USD/CAD bounces higher on US PMI data. Can the Bank of Canada reverse momentum?
16:17, 5 December 2022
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The Canadian dollar is trading higher on Monday as risks sentiment continues to pull through. Markets were likely expecting that Friday’s stronger-than-expected NFP reading would help cushion the dollar after days of heavy declines but the safe haven momentum failed to materialise.
USD/CAD was back attempting to break below 1.34 this morning after a partial rebound to end the week last week, but the better-than-expected ISM Non-manufacturing PMI (56.5 vs 53.3) has meant that USD buyers have recovered some ground, turning the momentum in the pair. The move lower this morning found resistance at 1.3385 but USD/CAD still has some room to move lower before finding its ascending trend line support (1.3356) and its 100-day SMA (1.3295). On the topside, the move seems limited as the daily chart shows a pattern of lower highs, but a close above Friday’s high (1.3520) could signal renewed bullish momentum, especially after Friday’s close above Thursday’s high.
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USD/CAD daily chart
Oil bounces back as China scales back some restrictions
The Canadian dollar has also been picking up bullish momentum on the back of the recovery in oil prices after hitting a new 11-month low on November 28th. The commodity has been highly volatile in recent weeks as concerns about the covid situation in China were dominating the news headlines. But recent optimism about the possible end of strict lockdowns has enabled crude prices to bounce back over the last week, with west Texas intermediate (WTI) back above $80 per barrel.
Oil prices are also edging higher this morning after OPEC+ met on Sunday night and agreed to keep its policy unchanged for the foreseeable future, meaning the 2 million barrels per day cut proposed in October will continue until the end of 2023. The initial decision was taken after oil prices had fallen heavily since the highs in the summer amid slowing demand and weaker economic forecasts. The group will meet again on February 1st to review their decision.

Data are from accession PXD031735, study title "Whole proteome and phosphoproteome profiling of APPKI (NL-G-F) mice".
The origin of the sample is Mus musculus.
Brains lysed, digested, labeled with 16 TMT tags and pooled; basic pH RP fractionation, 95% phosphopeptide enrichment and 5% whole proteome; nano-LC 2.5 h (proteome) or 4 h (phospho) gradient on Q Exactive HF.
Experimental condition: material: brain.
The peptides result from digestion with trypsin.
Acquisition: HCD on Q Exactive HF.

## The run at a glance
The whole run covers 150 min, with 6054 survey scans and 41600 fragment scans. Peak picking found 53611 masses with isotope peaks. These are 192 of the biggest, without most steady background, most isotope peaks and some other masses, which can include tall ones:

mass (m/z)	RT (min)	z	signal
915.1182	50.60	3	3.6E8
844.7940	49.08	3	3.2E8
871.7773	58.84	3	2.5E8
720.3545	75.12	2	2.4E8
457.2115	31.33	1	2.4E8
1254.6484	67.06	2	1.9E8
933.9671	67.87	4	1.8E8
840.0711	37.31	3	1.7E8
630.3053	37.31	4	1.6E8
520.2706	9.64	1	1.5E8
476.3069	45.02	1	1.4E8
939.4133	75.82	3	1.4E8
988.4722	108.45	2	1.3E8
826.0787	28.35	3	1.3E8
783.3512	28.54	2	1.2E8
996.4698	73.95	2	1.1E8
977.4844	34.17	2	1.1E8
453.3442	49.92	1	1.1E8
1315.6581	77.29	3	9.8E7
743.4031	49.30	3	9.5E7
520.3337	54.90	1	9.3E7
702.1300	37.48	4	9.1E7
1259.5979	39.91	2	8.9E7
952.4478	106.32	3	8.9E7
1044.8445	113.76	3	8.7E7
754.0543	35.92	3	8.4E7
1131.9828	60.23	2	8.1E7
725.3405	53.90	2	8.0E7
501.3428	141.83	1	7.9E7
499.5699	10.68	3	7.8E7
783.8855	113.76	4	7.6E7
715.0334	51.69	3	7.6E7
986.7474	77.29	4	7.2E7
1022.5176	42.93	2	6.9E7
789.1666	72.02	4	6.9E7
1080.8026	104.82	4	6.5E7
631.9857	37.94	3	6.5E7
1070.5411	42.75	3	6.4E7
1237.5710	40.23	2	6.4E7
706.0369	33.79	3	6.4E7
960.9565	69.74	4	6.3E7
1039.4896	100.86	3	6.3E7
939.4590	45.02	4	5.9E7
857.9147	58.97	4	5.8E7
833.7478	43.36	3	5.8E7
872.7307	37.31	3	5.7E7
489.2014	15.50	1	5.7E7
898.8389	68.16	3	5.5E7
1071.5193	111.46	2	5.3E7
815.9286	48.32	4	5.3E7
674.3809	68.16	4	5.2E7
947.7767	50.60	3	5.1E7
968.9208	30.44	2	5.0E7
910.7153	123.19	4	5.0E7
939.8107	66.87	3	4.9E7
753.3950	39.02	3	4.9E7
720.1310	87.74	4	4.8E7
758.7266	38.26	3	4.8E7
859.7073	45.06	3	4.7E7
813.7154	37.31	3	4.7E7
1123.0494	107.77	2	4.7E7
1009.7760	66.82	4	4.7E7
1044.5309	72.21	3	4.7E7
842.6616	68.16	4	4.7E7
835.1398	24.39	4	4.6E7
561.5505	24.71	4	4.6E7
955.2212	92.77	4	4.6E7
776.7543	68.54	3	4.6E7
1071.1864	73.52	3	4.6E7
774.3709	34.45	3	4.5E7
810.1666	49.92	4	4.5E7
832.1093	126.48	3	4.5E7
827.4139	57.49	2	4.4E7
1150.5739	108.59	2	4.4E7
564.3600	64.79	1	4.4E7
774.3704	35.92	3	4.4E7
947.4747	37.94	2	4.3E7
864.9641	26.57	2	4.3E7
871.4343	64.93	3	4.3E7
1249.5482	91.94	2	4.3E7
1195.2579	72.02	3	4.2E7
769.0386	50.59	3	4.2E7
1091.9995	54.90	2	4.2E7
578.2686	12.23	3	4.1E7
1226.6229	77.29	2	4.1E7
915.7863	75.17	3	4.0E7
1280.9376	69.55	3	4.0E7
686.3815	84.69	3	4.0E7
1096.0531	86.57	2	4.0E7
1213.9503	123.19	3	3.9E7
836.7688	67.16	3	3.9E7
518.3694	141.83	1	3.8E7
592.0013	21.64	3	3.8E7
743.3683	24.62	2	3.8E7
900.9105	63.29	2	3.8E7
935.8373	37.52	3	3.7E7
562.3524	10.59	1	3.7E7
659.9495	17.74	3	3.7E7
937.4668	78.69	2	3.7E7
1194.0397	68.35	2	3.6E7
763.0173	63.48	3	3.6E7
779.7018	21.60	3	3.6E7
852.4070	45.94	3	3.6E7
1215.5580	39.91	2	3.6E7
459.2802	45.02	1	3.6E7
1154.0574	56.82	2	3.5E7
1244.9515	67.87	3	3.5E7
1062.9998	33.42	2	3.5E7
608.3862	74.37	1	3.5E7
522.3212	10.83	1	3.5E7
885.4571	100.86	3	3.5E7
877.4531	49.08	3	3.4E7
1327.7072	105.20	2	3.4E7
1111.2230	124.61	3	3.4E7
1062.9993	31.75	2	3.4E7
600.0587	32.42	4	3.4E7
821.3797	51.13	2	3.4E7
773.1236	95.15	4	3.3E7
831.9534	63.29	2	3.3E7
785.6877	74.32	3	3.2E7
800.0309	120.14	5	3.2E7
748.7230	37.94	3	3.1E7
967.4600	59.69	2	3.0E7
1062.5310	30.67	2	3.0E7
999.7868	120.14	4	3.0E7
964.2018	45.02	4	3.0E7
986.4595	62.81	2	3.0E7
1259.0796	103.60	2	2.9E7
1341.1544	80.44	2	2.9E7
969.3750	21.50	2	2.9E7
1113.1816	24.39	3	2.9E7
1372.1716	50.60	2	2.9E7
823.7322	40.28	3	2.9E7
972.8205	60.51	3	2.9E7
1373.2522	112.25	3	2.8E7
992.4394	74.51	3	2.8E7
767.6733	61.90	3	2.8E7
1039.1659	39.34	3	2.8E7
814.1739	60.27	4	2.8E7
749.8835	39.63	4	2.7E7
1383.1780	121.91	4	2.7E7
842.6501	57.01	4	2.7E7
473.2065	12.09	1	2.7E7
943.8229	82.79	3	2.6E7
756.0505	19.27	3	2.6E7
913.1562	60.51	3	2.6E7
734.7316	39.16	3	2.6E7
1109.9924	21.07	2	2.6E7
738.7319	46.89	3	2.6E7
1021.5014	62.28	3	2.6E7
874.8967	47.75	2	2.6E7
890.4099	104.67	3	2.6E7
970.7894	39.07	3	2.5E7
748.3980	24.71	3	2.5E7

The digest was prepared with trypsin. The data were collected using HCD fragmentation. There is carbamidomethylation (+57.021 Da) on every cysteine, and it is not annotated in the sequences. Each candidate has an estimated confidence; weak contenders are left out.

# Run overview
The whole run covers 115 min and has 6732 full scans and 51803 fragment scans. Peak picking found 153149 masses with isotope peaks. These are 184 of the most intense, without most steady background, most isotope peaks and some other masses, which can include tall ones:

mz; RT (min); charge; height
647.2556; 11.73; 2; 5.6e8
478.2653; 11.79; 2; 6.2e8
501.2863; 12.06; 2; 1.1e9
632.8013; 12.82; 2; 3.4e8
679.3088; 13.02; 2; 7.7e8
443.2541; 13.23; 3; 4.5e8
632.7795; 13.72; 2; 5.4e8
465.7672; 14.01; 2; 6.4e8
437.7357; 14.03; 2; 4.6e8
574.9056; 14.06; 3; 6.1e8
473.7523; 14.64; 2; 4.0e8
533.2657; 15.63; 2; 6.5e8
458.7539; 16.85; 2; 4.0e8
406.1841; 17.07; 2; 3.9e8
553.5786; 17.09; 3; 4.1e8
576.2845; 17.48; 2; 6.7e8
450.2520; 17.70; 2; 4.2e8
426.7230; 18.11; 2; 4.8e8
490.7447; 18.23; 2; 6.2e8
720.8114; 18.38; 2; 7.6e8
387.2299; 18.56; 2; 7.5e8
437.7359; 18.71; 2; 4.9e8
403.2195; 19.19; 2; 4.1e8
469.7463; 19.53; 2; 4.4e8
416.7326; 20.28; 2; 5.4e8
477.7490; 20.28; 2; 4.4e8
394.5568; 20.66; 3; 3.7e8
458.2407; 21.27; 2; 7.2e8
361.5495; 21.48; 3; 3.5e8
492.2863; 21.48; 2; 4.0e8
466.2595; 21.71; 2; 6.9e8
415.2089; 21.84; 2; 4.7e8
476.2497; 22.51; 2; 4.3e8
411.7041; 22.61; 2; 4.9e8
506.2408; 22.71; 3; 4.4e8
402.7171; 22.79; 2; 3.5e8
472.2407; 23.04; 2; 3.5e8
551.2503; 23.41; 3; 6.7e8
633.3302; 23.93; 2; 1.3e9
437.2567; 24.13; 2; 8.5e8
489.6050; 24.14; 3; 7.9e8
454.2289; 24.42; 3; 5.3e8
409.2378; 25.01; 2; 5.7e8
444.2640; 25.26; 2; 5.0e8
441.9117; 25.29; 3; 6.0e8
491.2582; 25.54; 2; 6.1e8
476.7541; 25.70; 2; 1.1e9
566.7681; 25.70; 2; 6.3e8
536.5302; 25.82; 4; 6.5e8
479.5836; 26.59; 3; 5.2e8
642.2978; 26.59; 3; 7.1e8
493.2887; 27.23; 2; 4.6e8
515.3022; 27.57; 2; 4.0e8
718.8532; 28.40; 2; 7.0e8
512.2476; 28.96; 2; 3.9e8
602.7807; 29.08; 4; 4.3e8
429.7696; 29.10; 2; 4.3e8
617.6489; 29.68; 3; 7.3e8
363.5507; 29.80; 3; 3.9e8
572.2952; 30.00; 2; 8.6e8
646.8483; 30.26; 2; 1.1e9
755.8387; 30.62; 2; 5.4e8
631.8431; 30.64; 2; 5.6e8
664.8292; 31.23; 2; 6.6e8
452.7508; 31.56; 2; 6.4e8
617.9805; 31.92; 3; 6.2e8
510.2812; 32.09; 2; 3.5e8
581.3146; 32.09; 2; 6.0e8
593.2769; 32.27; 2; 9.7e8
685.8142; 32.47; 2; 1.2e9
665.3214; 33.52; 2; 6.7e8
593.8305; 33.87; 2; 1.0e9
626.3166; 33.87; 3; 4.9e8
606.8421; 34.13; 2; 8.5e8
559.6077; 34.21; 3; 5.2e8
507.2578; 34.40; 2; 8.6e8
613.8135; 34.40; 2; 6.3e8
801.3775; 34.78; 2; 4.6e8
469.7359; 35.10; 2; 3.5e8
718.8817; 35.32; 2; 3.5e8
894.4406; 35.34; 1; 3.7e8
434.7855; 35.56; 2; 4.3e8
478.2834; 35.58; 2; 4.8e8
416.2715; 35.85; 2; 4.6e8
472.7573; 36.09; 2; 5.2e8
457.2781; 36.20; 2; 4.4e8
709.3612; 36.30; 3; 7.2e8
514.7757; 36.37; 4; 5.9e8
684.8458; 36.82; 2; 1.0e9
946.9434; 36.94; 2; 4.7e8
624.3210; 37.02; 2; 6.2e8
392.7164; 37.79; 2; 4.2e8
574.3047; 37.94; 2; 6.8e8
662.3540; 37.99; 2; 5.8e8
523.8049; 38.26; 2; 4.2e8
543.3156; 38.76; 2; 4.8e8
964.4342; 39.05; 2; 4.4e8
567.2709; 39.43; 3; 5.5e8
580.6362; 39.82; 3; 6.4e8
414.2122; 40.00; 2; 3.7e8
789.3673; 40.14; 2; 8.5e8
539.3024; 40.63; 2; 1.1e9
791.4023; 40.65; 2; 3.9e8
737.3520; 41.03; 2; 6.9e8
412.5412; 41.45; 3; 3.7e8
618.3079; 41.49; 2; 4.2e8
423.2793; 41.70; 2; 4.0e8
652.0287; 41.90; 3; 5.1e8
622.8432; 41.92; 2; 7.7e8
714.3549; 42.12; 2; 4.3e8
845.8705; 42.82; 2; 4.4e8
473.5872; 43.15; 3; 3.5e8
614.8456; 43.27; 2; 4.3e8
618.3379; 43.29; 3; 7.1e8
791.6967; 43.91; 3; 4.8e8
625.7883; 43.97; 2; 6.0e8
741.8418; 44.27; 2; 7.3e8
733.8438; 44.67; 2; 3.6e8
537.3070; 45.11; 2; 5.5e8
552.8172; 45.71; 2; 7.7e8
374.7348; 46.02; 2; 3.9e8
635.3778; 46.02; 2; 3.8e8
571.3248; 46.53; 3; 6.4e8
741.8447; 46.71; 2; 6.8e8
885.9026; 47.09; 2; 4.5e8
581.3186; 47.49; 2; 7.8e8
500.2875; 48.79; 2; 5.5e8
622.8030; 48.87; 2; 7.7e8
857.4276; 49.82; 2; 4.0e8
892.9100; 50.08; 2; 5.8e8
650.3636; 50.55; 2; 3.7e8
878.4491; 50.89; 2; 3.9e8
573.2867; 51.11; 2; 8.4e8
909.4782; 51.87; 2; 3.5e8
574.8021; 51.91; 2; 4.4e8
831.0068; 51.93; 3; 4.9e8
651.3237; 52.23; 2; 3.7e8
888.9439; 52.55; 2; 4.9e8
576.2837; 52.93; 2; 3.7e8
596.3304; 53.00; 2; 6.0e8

The outlook for crude has been dominated by the playoff between tight supply and struggling demand. WTI (US crude) has kept a bearish bias throughout the second half of the year but the move has flattened out over the last 3 months, which has shortened the length of the pullbacks. Because of this, WTI has been trading in a horizontal channel between $75 and $93 per barrel suggesting the move higher may continue to gather momentum for a few more weeks. That said, so far the rallies have been contained below the 100-day SMA which is now resting around the $87 mark, meaning the upside may be capped within the channel itself.
WTI daily chart
Bank of Canada considering smaller rate hikes
This week's key event for the Canadian dollar will be the Bank of Canada (BOC) meeting on Wednesday. Markets are weighing up the likelihood of another 50bps rate hike as inflation remained unchanged in October at 6.9%, with implied pricing showing 32bps for the December meeting and a peak rate of 4.32% in March 2023. This means that there is still a gap between the market pricing and a potential 50bps hike, opening up the possibility of a CAD rally on the day of the event.
If the bank does raise the rate by 50bps it will take the rate to 4.25%, widening the policy divergence between the Fed and the BOC, which will keep USDCAD under pressure. But the BOC is likely considering downsizing its rate hikes as the risk of overshooting and triggering a recession becomes more prominent with every hike.
In fact, the bond market is starting to flag the risk of recession as yields on longer-term bonds are trading below those on shorter-dated bonds. The 10-year yield is almost 100bps below the 2-year yield, its deepest level of inversion since 1994. Many use this curve as a key recession indicator.
Because of this, markets are leaning slightly in favour of a 25bps hike on Wednesday. Recent data has started to show consumer spending has started to slow Canada’s employment report for November showed that the labour market remains tight, with the unemployment rate dropping to 5.1% from 5.2% in October, while gross domestic product grew at a yearly rate of 2.9% in the third quarter.
CAD/JPY was the worst-performing currency pair last week as the CAD weakness was met with JPY buying on rumoured policy change talks amongst Bank of Japan (BOJ) members. The pair has dropped almost 10% since its top in October as the Canadian dollar has remained sensitive to weakening economic data in Canada and the US, as well as softening oil prices.
The move lower over the past 3 weeks seems slightly overdone as the RSI depends into oversold territory but remains bearish in the short term. A potential CAD rally on a hawkish BOC could propel CAD/JPY back above 102 but buyers are going to struggle to keep the upper hand as long as the pair is below its 200-day SMA (103.195). The move lower still has some wiggle room once it breaks below the 100 mark and the ascending trend line from September 2021 (red dashed line) may come back into play, offering support around 98 - 97.24.